Reflection by Deacon Joseph Krzanowski, CAC
As a deacon who serves as a chaplain at Tampa International Airport, I am privileged to meet many people who have various needs. I think back, for example, to a woman who was standing near the Traveler’s Aid window. She was with her son who was fast asleep. As we talked, it became clear that she was stranded in Tampa. Her son was playing soccer in Florida. They were scheduled to fly out of Orlando about 90 miles away. Their flight was canceled, and they were directed to go to Tampa for another flight. That flight was canceled as well. She had returned her rental car and had no money. I was able to direct her to connect with the right resources for food and support to get her to her final destination. I’ll never forget what she said, “I was praying to God for help, and you (an airport chaplain) showed up.” At that moment, I realized how grateful I was to have the opportunity to serve God’s people on the move as a deacon.
Certainly, deacon-chaplains meet and help distressed people in the setting of an airport, but there are also many other forms of ministry and service. So often, people are genuinely glad to see a “religious presence” in what has become the extremely stressful situation of air travel. They want a prayer or a blessing. They may need a word of encouragement. Sometimes, people travel in grief, because a loved one has died, and they look for consolation. Frequently, an airport chaplain works not only with travelers but with airport workers who so much need support and encouragement in their complex and stressful positions. Sometimes, chaplains lead people to sacramental celebrations, for example, Mass celebrated in an airport chapel or the sacrament of Penance.
Airport chaplaincy cannot involve proselytizing. Airports are public spaces, and there is a history of difficulty with religious groups trying to recruit new believers in what must remain a religiously neutral spot. At the same time, in so many ways that are often subtle, evangelization can take place. The evangelization of quiet witness and of charity and compassion is real and effective. That kind of evangelization can and does take place through chaplaincies.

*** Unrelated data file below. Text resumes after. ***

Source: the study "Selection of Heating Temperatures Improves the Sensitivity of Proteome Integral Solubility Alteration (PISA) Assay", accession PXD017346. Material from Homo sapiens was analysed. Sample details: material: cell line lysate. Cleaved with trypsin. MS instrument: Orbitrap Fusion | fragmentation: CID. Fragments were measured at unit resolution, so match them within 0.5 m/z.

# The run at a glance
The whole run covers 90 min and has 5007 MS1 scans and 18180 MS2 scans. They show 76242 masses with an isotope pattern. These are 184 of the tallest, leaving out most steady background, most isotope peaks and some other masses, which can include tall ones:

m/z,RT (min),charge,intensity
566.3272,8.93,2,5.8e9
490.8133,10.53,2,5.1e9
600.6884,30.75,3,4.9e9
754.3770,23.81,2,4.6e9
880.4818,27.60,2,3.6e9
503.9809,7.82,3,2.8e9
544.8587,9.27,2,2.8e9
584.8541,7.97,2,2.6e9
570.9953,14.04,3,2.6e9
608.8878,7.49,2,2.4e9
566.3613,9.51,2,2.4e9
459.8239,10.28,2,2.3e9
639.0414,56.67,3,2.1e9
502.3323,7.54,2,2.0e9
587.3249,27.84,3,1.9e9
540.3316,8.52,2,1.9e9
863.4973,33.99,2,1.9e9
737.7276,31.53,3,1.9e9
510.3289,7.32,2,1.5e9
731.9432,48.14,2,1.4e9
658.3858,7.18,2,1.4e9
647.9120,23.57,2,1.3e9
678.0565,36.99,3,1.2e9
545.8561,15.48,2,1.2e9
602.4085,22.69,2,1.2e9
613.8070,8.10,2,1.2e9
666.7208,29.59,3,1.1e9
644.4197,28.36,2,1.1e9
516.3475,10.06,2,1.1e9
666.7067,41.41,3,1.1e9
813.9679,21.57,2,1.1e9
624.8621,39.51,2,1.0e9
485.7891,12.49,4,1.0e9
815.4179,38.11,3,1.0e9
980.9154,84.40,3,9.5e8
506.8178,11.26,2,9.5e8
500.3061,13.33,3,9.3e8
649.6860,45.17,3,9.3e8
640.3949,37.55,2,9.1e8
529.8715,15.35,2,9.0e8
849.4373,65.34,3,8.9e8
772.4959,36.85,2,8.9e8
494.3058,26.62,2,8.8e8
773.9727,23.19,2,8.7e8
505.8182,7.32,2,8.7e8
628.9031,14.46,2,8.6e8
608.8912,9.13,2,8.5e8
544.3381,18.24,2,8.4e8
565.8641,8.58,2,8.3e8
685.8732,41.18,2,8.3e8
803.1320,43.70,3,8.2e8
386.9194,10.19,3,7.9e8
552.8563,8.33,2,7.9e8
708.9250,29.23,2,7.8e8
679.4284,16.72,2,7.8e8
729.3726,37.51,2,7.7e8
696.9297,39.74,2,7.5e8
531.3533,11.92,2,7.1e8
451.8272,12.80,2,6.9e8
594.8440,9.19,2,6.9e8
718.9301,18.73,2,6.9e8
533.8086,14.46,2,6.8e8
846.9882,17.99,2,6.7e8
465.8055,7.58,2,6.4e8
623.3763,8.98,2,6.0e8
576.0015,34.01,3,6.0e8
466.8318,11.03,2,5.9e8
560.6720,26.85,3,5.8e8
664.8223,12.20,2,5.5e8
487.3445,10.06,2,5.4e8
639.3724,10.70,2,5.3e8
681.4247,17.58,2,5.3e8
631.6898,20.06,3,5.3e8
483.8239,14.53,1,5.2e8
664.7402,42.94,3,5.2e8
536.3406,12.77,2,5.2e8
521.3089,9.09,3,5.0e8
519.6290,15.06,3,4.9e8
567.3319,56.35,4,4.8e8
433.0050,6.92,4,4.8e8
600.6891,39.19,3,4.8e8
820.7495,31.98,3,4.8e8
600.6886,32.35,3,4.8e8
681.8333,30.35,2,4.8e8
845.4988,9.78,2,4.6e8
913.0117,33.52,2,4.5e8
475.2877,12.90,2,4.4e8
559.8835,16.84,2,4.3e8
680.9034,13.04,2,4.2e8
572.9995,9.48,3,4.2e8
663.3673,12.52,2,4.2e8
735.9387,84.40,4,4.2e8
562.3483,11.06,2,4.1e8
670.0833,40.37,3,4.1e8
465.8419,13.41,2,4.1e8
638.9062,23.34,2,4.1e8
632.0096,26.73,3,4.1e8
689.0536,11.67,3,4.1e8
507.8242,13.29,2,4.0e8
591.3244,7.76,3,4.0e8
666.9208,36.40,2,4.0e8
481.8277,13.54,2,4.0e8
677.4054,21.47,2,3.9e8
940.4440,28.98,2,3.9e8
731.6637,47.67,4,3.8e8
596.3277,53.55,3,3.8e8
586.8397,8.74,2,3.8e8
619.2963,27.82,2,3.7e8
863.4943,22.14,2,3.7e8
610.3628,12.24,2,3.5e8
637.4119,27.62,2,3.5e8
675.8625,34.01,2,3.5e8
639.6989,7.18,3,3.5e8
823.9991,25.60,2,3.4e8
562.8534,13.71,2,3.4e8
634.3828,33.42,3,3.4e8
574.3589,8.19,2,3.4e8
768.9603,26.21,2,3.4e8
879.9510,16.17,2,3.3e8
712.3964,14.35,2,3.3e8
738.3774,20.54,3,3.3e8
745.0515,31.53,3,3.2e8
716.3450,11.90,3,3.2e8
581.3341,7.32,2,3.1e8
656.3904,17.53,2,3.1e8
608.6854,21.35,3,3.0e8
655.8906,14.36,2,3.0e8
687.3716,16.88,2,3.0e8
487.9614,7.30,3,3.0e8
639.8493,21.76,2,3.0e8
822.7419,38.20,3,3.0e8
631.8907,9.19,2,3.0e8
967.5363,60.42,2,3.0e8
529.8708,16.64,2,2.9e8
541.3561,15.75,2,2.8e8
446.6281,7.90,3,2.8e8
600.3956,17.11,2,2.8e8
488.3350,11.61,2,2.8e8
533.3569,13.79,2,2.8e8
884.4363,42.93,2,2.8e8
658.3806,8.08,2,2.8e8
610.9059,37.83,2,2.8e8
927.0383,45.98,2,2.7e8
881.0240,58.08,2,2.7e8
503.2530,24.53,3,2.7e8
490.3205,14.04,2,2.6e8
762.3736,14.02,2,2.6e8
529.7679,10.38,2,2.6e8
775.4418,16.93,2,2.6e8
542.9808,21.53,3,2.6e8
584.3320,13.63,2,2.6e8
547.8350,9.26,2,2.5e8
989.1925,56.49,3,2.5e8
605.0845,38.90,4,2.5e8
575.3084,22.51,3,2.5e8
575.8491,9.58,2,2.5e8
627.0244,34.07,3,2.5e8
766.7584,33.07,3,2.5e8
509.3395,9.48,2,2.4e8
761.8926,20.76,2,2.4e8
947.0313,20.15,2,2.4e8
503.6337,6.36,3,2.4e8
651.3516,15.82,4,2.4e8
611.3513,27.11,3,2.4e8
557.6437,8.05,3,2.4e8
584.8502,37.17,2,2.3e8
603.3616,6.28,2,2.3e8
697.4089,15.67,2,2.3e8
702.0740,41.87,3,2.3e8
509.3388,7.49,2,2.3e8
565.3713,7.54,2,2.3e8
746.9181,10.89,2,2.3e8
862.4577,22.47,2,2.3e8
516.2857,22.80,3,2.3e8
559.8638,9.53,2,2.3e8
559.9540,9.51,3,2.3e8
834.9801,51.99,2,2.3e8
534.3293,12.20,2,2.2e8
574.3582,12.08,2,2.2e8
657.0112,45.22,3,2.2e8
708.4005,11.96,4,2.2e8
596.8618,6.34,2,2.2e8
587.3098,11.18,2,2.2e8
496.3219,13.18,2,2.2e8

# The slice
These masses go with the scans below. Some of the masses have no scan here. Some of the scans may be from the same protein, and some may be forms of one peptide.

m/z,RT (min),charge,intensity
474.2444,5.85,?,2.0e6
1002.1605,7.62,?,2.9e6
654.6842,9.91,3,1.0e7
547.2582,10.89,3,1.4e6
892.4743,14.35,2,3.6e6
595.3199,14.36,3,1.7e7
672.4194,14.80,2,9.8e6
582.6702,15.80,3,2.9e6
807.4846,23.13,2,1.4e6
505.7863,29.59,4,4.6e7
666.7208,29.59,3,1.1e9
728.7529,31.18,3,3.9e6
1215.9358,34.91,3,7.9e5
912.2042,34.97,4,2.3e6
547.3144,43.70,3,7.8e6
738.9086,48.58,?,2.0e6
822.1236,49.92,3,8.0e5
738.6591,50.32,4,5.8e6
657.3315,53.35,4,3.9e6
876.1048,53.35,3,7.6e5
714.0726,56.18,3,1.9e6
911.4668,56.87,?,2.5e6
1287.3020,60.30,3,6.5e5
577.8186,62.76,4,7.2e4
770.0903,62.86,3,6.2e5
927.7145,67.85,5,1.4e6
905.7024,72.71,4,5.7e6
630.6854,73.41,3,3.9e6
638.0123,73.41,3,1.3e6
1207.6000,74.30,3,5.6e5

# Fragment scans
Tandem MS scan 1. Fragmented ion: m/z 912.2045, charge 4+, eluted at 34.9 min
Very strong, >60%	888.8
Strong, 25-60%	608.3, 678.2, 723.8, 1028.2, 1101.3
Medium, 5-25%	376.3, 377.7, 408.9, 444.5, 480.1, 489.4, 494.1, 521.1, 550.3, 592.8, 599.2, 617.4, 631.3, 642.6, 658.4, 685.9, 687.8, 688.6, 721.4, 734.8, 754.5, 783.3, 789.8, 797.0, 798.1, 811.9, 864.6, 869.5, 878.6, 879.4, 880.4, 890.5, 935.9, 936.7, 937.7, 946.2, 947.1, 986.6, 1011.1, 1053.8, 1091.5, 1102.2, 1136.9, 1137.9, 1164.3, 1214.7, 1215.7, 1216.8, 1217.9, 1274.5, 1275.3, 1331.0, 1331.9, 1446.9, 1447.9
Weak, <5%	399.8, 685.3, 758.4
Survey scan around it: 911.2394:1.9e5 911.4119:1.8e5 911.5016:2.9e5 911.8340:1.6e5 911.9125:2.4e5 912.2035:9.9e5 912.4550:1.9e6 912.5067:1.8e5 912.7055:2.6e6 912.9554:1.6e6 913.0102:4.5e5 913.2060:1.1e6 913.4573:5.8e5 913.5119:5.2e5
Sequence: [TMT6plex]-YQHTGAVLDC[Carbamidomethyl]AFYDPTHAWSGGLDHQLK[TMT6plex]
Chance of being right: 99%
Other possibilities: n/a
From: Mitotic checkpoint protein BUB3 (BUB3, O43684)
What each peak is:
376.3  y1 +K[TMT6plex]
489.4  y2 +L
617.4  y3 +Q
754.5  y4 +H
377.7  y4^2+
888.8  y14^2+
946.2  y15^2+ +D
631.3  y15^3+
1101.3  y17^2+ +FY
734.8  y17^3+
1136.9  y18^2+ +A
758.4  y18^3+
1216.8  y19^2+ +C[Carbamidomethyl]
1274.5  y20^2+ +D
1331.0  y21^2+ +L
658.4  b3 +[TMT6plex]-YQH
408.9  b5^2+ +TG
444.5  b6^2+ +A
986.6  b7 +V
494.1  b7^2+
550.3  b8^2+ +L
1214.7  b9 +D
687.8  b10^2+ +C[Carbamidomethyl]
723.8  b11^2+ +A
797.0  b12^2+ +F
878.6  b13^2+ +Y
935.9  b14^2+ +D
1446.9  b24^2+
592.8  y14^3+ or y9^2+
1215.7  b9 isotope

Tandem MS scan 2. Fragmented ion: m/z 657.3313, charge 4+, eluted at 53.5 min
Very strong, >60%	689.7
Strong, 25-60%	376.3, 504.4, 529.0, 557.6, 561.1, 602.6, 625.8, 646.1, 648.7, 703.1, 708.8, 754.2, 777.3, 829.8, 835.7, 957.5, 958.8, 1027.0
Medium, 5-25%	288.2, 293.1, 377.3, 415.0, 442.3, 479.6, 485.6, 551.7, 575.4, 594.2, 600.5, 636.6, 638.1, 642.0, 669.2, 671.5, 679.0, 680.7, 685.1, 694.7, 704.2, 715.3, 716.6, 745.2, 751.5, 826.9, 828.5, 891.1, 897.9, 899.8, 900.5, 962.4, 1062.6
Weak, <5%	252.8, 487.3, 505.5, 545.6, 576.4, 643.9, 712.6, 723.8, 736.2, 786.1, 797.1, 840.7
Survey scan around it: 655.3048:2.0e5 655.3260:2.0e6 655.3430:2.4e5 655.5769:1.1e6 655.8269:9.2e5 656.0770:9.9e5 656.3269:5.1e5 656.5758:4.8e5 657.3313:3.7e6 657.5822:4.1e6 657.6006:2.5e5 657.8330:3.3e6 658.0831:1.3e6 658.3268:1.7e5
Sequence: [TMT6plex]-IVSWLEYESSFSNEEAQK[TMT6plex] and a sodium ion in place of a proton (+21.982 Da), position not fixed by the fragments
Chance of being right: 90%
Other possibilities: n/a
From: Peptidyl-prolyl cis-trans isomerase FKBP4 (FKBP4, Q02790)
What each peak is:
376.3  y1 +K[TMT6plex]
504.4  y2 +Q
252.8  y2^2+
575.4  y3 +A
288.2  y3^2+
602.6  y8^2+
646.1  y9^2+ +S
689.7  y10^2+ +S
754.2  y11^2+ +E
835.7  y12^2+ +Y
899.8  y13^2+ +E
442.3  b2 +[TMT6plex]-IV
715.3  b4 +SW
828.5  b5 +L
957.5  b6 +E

Airport chapels exist in many United States airports, although not all, and in many parts of the world. The first chapel in the United States was established by Cardinal Cushing at Boston Logan International Airport in 1951.
The National Conference of Catholic Airport Chaplains (NCCAC), headquartered at Chicago’s O’Hare International Airport, was established in 1986 by the USCCB. It is a professional organization that exists to be a spiritual and theological source whose purpose is to teach and witness to the word of God and to serve His people by fostering their growth and renewal through prayer, study, and Christian service for the airport personnel and travelers. The NCCAC’s purpose is to provide support and inter-communication for all Catholics performing pastoral ministry to airport workers and travelers.
Catholics should be aware of the priority that Pope Francis (and several of his predecessors) have placed on airport chaplaincy as an outreach of the Church’s mission. Pope Francis recently relocated airport chaplaincy in the newly formed Dicastery for Promoting Integral Human Development. This year (June 10-13, 2019) I was privileged to join one of the periodic meetings of Catholic airport chaplains at the Vatican under the leadership of Cardinal Turkson. This was the 17th World Seminar of Catholic Civil Aviation Chaplains and Pastoral Agents. In addition to several presentations and an opportunity for chaplains to share experiences, the Holy Father met with the group and offered enlightening and encouraging words.
Pope Francis told the assembled chaplains at an airport: “Millions of people of different nationalities, cultures, religions, and languages daily cross paths with one another. Each has his or her own story, known only to God, with its joys and sorrows, its hopes and troubles. In this setting, you are called to bring the message and presence of Christ, who alone knows what lies hidden in the heart of each person, and to bring to everyone, whether Christian or not, the Good News of God’s tender love, hope and peace. How much peace can be sown with just a sign, a word, a look!”
Pope Francis continued, “In airports, yours is primarily a presence of availability. You represent God’s ever-present love in an environment crowded with people at work or traveling for a variety of reasons. . . You are present in their midst to offer, respectfully and discreetly, a chance for them to encounter the ‘now’ of God. For that one day, that single hour of transit is unique and unrepeatable. You are creative in finding constantly new ways to show pastoral charity to all, whether managers, employees or passengers. Your witness and the message you communicate in that particular moment can leave a life-long impression. Availability is itself a powerful form of witness.”
I left the meeting in Rome renewed and newly enthusiastic for serving as a deacon-chaplain in an airport setting. To learn more about the Airport Chaplaincy, visit the National Conference of Catholic Airport Chaplains at www.nccac.us
May Our Lady of Loreto, patroness of air travelers, pray for us and for all who travel.
This reflection was written by Deacon Joseph Krzanowski, CAC, who was ordained for the Diocese of St. Petersburg on May 2, 1987. He serves as a chaplain at Tampa International Airport (Article was edited by Deacon Alfred Mitchell, CAC, Chaplain, Atlanta Hartsfield International Airport, Archdiocese of Atlanta)